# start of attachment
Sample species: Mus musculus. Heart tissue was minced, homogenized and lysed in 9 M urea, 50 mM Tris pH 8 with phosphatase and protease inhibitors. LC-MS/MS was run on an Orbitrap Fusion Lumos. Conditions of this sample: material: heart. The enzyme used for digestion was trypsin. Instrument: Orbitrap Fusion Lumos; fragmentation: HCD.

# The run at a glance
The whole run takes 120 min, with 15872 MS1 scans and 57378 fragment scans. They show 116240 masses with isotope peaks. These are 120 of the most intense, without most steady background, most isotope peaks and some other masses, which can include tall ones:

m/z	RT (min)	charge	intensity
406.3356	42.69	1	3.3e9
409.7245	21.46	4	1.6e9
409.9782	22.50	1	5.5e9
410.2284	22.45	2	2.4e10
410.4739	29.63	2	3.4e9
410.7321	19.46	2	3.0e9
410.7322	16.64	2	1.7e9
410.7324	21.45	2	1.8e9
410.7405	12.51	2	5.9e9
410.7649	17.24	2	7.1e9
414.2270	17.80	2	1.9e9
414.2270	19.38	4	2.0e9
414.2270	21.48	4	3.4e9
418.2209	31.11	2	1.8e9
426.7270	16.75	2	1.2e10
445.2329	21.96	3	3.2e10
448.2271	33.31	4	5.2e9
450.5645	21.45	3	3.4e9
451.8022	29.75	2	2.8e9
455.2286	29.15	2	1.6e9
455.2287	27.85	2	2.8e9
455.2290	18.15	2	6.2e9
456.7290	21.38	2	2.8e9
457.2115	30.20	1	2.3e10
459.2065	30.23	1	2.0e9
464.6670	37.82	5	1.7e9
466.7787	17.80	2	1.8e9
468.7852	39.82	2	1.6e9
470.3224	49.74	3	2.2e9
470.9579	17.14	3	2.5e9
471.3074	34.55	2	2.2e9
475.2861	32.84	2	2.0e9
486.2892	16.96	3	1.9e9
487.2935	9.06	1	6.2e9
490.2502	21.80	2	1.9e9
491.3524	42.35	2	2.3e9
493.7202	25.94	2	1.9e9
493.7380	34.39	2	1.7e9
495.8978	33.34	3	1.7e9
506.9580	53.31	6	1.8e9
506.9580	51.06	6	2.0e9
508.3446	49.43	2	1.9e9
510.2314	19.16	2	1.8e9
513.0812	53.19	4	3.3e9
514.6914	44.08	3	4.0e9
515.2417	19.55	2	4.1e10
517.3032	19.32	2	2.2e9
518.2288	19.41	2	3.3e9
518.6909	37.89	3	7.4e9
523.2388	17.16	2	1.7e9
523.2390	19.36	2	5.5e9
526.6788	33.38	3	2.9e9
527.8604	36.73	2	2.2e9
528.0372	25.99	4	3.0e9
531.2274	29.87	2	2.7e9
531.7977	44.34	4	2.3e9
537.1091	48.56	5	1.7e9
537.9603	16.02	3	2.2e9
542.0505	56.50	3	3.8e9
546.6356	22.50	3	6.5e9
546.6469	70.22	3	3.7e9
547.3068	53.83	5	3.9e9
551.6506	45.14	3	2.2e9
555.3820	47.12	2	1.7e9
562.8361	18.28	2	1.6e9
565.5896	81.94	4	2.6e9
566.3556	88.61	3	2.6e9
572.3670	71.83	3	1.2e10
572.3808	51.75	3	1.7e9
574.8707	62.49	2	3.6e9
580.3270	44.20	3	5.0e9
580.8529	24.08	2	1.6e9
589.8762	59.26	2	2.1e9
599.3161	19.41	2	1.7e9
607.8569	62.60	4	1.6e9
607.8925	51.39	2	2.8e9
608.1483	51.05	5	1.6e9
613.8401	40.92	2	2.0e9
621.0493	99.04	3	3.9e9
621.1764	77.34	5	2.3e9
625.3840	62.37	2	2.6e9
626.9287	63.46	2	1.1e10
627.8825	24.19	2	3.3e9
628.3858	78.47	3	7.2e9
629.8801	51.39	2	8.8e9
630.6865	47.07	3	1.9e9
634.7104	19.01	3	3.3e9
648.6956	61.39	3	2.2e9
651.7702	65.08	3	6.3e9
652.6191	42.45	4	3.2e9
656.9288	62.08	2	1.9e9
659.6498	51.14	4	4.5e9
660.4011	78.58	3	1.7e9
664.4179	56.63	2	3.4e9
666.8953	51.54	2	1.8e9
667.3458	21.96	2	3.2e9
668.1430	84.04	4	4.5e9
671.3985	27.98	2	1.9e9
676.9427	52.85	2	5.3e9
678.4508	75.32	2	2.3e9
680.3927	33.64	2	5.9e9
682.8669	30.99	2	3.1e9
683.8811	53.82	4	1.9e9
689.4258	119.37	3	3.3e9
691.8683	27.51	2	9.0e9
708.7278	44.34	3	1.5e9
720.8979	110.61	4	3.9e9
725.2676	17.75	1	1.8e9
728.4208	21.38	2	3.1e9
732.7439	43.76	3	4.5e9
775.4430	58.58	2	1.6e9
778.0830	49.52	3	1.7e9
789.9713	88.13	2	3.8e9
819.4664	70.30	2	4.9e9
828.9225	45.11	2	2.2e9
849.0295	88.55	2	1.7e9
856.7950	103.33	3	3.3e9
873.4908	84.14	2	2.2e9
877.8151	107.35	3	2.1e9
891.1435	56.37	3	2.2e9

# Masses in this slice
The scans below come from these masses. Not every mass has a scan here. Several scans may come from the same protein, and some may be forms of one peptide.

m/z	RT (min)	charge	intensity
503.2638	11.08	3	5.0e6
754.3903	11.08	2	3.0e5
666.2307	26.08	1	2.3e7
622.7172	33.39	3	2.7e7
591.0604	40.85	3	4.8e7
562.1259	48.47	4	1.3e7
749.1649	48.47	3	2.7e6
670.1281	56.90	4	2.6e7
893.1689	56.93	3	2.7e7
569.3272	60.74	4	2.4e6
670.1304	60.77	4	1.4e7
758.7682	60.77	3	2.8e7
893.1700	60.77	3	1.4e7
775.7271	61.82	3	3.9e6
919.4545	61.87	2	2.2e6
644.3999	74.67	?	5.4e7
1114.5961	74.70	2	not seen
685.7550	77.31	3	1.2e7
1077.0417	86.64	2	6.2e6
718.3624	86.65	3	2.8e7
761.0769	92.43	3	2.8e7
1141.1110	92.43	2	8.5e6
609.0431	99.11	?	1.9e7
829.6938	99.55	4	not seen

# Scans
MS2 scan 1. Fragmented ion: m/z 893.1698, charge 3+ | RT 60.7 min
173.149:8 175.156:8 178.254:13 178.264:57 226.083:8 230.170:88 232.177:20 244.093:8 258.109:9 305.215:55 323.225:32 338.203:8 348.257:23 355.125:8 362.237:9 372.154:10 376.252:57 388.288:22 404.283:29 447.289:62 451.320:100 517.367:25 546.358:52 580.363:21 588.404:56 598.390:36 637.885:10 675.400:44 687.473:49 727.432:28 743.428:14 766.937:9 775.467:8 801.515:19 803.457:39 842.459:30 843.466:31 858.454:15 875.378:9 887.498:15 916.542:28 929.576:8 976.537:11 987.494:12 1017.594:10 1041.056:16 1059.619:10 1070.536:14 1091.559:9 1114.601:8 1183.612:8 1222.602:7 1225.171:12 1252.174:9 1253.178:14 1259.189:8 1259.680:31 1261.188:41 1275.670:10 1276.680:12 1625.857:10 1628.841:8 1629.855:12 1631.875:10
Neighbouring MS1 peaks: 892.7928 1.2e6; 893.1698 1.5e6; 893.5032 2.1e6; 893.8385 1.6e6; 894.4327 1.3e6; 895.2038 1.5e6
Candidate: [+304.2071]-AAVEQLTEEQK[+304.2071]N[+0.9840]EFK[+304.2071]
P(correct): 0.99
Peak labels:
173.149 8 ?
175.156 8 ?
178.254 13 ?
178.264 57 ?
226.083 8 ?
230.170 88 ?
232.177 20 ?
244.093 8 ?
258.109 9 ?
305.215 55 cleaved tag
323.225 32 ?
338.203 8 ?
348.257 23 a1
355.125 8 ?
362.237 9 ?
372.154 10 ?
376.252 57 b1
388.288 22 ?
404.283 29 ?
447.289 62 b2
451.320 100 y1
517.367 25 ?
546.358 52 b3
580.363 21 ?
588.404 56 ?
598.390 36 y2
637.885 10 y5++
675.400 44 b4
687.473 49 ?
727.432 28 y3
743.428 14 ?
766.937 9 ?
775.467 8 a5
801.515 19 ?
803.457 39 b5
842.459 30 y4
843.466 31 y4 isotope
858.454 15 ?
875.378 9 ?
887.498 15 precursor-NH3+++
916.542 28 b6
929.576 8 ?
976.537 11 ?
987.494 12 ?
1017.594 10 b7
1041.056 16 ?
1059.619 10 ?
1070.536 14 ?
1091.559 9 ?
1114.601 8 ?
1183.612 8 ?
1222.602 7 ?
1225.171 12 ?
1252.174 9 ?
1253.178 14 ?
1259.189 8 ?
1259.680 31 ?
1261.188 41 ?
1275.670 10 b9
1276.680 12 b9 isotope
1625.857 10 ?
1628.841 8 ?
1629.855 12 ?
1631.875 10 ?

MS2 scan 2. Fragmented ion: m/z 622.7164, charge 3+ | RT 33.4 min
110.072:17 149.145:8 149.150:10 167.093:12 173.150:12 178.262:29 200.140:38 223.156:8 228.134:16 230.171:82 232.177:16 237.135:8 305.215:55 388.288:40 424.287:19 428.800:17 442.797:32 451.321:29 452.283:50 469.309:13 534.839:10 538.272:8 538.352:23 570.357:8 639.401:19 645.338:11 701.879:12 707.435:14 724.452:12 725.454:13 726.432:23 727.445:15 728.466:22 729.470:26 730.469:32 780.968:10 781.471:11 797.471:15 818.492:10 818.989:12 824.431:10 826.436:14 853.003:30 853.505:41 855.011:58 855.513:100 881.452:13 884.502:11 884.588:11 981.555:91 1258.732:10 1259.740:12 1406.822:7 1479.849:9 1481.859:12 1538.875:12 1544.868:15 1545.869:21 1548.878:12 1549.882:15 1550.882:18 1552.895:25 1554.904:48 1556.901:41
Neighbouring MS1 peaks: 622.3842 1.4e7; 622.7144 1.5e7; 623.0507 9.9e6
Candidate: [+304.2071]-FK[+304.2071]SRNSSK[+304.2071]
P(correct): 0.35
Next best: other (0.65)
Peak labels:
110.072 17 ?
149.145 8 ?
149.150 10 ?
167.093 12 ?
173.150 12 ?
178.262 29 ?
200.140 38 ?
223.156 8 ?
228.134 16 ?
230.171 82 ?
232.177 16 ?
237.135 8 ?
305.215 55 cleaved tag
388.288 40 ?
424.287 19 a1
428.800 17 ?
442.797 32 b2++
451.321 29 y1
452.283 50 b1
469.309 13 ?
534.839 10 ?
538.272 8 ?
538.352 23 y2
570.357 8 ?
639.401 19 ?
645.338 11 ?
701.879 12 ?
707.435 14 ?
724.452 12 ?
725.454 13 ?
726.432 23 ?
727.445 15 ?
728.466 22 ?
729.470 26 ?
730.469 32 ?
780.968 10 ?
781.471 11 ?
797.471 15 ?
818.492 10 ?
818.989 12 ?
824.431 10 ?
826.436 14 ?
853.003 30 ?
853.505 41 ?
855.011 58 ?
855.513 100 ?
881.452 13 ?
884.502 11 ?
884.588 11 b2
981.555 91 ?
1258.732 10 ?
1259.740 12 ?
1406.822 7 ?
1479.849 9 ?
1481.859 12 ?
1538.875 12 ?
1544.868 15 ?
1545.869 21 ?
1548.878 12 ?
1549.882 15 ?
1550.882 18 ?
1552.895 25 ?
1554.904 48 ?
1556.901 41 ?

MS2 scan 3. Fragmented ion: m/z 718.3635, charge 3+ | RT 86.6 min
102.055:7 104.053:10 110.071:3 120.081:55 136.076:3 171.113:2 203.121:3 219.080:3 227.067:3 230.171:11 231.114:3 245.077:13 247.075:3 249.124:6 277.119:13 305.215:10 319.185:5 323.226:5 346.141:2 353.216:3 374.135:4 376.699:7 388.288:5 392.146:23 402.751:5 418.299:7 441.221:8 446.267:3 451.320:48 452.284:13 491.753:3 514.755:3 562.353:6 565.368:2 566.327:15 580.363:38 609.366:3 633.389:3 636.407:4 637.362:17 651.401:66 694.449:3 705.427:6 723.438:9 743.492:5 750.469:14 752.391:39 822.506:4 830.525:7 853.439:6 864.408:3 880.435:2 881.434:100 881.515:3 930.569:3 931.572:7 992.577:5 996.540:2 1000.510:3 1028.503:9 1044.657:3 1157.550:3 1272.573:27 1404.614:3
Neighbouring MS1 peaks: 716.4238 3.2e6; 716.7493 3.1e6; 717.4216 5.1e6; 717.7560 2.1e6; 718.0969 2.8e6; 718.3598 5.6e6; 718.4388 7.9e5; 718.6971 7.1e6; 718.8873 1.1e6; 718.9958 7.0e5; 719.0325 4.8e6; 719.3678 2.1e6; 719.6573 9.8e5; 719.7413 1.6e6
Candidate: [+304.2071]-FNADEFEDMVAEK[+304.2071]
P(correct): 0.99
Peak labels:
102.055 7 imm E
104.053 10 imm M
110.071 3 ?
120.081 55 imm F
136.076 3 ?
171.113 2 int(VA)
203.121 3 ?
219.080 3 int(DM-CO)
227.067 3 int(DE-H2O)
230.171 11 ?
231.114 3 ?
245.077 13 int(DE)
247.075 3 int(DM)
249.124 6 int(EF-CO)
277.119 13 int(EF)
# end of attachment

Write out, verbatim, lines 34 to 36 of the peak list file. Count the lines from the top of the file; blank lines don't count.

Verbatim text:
470.9579	17.14	3	2.5e9
471.3074	34.55	2	2.2e9
475.2861	32.84	2	2.0e9